On June 25th, the U.S. Supreme Court in Miller v. Alabama banned mandatory sentences of life in prison without parole for juveniles. This is a major victory for children and for America and a giant step forward for justice for children. Until this week, America was the only country in the world to routinely condemn children as young as 13 and 14 to die in prison. Now about two thousand people who were sentenced to die in prison as juveniles have hope for a new hearing and a new sentence. While we are disappointed the Court did not ban the practice outright, we must keep working toward justice for children and end the devastating Cradle to Prison Pipeline™ crisis that leads to marginalized lives, imprisonment, and premature death.
Bryan Stevenson, the brilliant founder and executive director of the Equal Justice Initiative in Montgomery, Alabama, argued this case and the companion case ,Jackson v. Hobbs before the Supreme Court. Earlier in June he told participants at the Children’s Defense Fund Freedom Schools® National Training session how he first became devoted to helping children in our adult justice system:
I was working on a case when a grandmother called me, and this young boy had been arrested. This boy was living in a house where his mother had repeatedly been the victim of a lot of sexual assault, a lot of physical assault and domestic violence. And one day this boy's stepfather came home, and he just punched this boy's mother in the face. She fell on the floor unconscious, and the little boy tried to revive his mom and he couldn't do it, and she was bleeding. And we think he thought his mom was dead.
Bryan Stevenson continued with his harrowing true crime story:
And the man went into the bedroom and fell asleep, and after he did that, this little boy got up. He was about five feet tall, 14 years of age, under 100 pounds, and he waited until the man went into the bedroom and fell asleep... and he went over to the man's dresser, and he pulled out this man's handgun. And while the man was sleeping, this little boy walked over to him, and he pointed the gun at his head, and tragically at point-blank range, he pulled the trigger. The man was killed instantly.
Now, this child had no prior criminal history. He had never been in trouble before. He was actually a good student, no juvenile adjudications, and probably would have been tried as a juvenile but for the fact that this man was a deputy sheriff. And because he was a deputy sheriff, the prosecutor insisted that this child be tried as an adult, and the judge certified him to stand trial as an adult and put him in the adult jail.
The grandmother called me three days later, and I went to the jail to see this little boy. I started asking him questions, and no matter what I asked him, this little boy just sat there. I tried to ask him some more questions; he just sat there. He wasn't responding to anything I said, and finally after 20 minutes, I said, "Look, you got to talk to me. I can't help you if you don't talk to me."
I got up and I walked around the table, and I got my chair close to him... I started leaning on him a little bit and leaning on him, and finally, he leaned back. And when he leaned back into me, I put my arm around him and said, "Come on, tell me what's going on." This boy started crying, and through his tears, he began talking to me not about what happened at his house with his mom or his stepdad, but he began talking to me about what had happened at the jail. He told me on the first night, he had been assaulted by several men. Then he told me on the next night, he had been sexually assaulted by several men, and then he told me on the night before I had gotten there, there were so many people who had assaulted him, he actually couldn't remember how many there had been.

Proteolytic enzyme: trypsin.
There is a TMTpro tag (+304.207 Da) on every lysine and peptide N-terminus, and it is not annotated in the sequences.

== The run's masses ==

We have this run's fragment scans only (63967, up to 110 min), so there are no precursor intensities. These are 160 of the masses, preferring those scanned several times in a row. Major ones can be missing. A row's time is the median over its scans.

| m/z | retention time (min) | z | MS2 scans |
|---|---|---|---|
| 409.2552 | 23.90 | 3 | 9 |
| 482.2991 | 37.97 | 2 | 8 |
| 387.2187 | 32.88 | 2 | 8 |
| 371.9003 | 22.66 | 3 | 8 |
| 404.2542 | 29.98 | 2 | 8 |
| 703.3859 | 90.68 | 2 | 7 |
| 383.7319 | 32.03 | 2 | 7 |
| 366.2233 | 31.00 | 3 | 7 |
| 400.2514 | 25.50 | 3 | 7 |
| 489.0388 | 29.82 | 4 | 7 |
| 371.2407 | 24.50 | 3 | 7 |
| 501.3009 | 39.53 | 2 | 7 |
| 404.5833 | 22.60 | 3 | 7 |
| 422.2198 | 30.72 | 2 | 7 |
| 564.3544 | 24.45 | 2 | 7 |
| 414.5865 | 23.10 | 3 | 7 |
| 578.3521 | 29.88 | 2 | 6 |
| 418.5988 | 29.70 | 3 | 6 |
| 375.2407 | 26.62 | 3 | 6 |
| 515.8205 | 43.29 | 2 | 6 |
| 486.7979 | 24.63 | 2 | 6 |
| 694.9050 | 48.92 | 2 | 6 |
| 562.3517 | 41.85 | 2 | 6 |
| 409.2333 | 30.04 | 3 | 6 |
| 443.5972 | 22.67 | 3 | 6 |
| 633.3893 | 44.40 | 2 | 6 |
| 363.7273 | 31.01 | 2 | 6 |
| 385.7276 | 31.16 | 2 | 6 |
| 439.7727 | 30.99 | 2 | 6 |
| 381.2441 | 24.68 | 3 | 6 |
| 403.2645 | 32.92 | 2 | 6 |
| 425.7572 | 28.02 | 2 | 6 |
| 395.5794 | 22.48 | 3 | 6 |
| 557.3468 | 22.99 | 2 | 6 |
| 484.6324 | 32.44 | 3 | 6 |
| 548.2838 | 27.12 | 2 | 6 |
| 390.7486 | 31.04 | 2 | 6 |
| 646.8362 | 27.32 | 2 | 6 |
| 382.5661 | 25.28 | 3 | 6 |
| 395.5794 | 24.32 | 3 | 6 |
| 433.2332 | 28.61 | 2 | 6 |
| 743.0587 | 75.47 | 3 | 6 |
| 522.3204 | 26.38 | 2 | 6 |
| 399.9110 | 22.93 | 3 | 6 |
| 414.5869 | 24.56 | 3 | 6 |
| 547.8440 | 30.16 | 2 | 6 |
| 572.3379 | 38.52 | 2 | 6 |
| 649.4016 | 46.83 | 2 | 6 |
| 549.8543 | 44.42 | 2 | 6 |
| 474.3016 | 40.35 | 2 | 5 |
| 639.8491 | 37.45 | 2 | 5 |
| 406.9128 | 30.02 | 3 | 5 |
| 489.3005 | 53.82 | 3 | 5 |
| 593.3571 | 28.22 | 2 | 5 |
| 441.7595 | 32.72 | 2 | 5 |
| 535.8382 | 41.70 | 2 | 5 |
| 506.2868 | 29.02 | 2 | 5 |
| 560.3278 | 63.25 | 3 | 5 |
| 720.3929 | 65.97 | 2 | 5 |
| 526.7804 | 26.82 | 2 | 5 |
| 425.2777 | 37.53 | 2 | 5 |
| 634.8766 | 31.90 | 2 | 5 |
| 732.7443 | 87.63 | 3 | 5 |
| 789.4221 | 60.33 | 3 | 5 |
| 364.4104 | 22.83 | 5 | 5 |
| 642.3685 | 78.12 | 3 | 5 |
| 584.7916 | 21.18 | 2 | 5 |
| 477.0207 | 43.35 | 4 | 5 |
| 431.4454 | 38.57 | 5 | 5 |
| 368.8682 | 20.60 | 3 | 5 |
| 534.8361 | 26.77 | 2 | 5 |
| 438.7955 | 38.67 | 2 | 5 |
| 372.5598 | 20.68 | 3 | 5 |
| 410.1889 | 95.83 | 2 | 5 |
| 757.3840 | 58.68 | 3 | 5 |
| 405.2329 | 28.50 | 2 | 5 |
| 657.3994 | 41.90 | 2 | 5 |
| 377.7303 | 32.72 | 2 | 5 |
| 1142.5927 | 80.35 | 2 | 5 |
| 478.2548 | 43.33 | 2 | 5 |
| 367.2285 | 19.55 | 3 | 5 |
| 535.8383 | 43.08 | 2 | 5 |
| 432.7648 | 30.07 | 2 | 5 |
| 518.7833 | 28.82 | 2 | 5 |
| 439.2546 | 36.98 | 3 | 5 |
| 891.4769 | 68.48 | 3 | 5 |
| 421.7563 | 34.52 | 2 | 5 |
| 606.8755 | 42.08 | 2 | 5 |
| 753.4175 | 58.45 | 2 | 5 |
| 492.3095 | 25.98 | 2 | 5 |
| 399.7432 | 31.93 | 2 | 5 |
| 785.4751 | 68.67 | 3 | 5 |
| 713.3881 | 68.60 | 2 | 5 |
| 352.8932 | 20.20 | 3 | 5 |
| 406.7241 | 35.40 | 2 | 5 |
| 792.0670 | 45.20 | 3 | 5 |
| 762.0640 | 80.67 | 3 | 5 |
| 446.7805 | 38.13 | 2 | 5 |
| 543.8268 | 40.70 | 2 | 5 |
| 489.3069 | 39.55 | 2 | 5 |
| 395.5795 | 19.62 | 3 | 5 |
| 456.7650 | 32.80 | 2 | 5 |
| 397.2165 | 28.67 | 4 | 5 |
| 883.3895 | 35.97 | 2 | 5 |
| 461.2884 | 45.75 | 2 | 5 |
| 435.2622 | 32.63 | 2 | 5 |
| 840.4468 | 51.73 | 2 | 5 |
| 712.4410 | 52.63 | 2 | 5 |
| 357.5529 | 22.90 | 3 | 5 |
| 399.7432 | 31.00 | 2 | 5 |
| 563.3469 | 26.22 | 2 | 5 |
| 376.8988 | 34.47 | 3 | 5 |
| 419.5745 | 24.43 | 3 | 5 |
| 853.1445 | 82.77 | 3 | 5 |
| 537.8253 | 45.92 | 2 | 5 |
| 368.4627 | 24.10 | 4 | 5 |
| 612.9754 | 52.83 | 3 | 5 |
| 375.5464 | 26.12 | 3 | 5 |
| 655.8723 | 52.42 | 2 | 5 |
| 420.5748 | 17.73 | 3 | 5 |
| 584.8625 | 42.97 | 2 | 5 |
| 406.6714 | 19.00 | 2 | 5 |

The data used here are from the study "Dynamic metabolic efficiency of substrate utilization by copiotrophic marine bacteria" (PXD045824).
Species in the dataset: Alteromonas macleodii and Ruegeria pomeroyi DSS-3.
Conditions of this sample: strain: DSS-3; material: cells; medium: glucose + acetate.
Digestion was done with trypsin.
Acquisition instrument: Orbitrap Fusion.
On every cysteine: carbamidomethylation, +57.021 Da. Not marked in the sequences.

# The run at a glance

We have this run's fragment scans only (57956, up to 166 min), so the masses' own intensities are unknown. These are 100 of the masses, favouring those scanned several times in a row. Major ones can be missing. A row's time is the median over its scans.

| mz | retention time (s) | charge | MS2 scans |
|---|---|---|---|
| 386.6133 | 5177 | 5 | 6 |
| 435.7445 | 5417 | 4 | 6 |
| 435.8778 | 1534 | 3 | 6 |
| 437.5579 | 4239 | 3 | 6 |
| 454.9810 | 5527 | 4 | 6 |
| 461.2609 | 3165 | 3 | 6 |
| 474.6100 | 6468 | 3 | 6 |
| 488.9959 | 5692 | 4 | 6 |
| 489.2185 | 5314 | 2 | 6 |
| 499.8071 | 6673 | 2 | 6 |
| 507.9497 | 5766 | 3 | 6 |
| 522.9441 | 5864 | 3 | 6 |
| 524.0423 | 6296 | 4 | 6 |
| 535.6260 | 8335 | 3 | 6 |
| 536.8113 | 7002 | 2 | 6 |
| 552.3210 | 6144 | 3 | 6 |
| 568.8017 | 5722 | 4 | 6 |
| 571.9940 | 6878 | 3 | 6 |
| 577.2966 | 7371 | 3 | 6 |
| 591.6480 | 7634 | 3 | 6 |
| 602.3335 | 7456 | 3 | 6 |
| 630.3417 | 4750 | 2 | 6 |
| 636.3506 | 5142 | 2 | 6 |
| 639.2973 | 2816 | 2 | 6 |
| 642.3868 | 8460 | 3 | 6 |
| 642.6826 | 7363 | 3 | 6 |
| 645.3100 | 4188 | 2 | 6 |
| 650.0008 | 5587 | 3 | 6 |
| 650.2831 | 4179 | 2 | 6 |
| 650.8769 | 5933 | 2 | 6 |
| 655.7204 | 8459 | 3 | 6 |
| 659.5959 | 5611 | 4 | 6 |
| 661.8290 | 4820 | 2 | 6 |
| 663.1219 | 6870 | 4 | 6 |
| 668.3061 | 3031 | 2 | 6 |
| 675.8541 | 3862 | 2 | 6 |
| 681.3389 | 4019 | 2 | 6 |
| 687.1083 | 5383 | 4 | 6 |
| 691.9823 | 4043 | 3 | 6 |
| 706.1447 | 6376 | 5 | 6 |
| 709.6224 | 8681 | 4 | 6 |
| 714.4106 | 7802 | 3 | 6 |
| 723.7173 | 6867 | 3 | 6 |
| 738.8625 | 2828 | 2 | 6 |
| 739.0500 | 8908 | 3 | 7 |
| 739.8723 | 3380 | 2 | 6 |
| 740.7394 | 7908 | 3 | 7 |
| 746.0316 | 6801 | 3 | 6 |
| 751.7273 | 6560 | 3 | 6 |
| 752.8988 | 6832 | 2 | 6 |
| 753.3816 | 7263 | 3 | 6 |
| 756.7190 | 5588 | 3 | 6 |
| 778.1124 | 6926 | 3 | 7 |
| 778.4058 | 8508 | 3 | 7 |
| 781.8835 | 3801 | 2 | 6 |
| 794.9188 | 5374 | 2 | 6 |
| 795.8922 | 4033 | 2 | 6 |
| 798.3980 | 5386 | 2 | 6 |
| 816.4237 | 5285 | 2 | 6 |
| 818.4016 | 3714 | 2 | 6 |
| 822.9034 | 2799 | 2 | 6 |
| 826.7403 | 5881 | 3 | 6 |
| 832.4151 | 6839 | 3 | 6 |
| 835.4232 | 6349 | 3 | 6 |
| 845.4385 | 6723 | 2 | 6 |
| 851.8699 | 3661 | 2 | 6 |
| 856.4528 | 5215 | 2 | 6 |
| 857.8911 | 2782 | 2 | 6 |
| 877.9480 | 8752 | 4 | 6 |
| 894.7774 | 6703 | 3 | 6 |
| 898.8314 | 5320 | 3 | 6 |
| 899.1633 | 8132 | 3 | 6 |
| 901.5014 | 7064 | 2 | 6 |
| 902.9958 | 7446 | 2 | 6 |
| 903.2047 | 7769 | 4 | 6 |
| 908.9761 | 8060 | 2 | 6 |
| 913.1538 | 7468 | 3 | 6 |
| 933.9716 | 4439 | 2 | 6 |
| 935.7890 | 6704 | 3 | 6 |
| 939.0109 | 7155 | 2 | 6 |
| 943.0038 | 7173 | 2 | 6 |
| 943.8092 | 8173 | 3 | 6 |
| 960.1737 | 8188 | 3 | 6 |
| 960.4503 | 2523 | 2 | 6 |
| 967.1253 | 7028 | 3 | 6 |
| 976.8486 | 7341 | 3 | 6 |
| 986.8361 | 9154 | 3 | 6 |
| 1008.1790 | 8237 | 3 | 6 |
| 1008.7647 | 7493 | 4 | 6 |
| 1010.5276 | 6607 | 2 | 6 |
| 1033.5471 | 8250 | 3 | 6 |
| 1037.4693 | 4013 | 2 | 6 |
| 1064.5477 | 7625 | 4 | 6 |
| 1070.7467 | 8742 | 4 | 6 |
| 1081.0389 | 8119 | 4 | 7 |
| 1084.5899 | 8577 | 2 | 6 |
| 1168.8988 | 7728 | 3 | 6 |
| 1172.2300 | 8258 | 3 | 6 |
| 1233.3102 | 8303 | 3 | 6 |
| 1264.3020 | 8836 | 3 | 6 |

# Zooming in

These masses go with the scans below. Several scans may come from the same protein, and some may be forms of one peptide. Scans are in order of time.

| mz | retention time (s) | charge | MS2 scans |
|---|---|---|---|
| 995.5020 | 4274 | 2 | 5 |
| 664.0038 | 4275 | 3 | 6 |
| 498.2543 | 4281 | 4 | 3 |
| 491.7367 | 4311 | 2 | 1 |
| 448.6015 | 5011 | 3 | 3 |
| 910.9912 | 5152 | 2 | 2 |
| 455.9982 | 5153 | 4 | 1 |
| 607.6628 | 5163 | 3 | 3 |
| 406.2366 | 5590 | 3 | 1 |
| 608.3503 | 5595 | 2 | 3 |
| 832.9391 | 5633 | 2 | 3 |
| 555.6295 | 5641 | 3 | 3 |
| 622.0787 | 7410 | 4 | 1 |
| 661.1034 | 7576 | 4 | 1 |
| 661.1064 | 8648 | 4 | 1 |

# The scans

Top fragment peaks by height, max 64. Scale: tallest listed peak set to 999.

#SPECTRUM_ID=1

I held this little boy while he cried hysterically for over an hour, and I left that jail thinking this is our system -- our system -- and so it became necessary for me to say something.
So now, Bryan Stevenson said, “I represent these young people who have many times been horribly abused. We put them in adult prisons. There are 27 states that put children in adult facilities where they are 10 times more likely to be the victims of sexual assault, 25 times more likely to commit suicide, and there is this silence.”
Once he saw the truth, he knew he could never be among those who stay silent. He also said: “Of all the problems that I'm talking about [with the treatment of juveniles in the adult justice system] -- and I'm talking about race and I'm talking about poverty and I'm talking about abuse of power and I'm talking about misconduct -- the problem that we have got to confront is hopelessness, the profound absence of hope that is represented by the death penalty, by life imprisonment without parole for children, by mass incarceration, by the way in which we are dealing with people... I'll tell you something about hope. Where there is hopelessness, there is always injustice, and you can never achieve justice without hopefulness.”
The Supreme Court’s historic decision to abolish mandatory life in prison without parole sentences for children reinforces the importance of never giving up hope as we all keep speaking out and fighting for justice for children. We still have so much work left to do to solve the crisis of children in adult prisons -- but we now have a huge victory to spur us on and give us more hope. Bryan Stevenson helped changed the nation’s course by saying something and doing something, and so must we.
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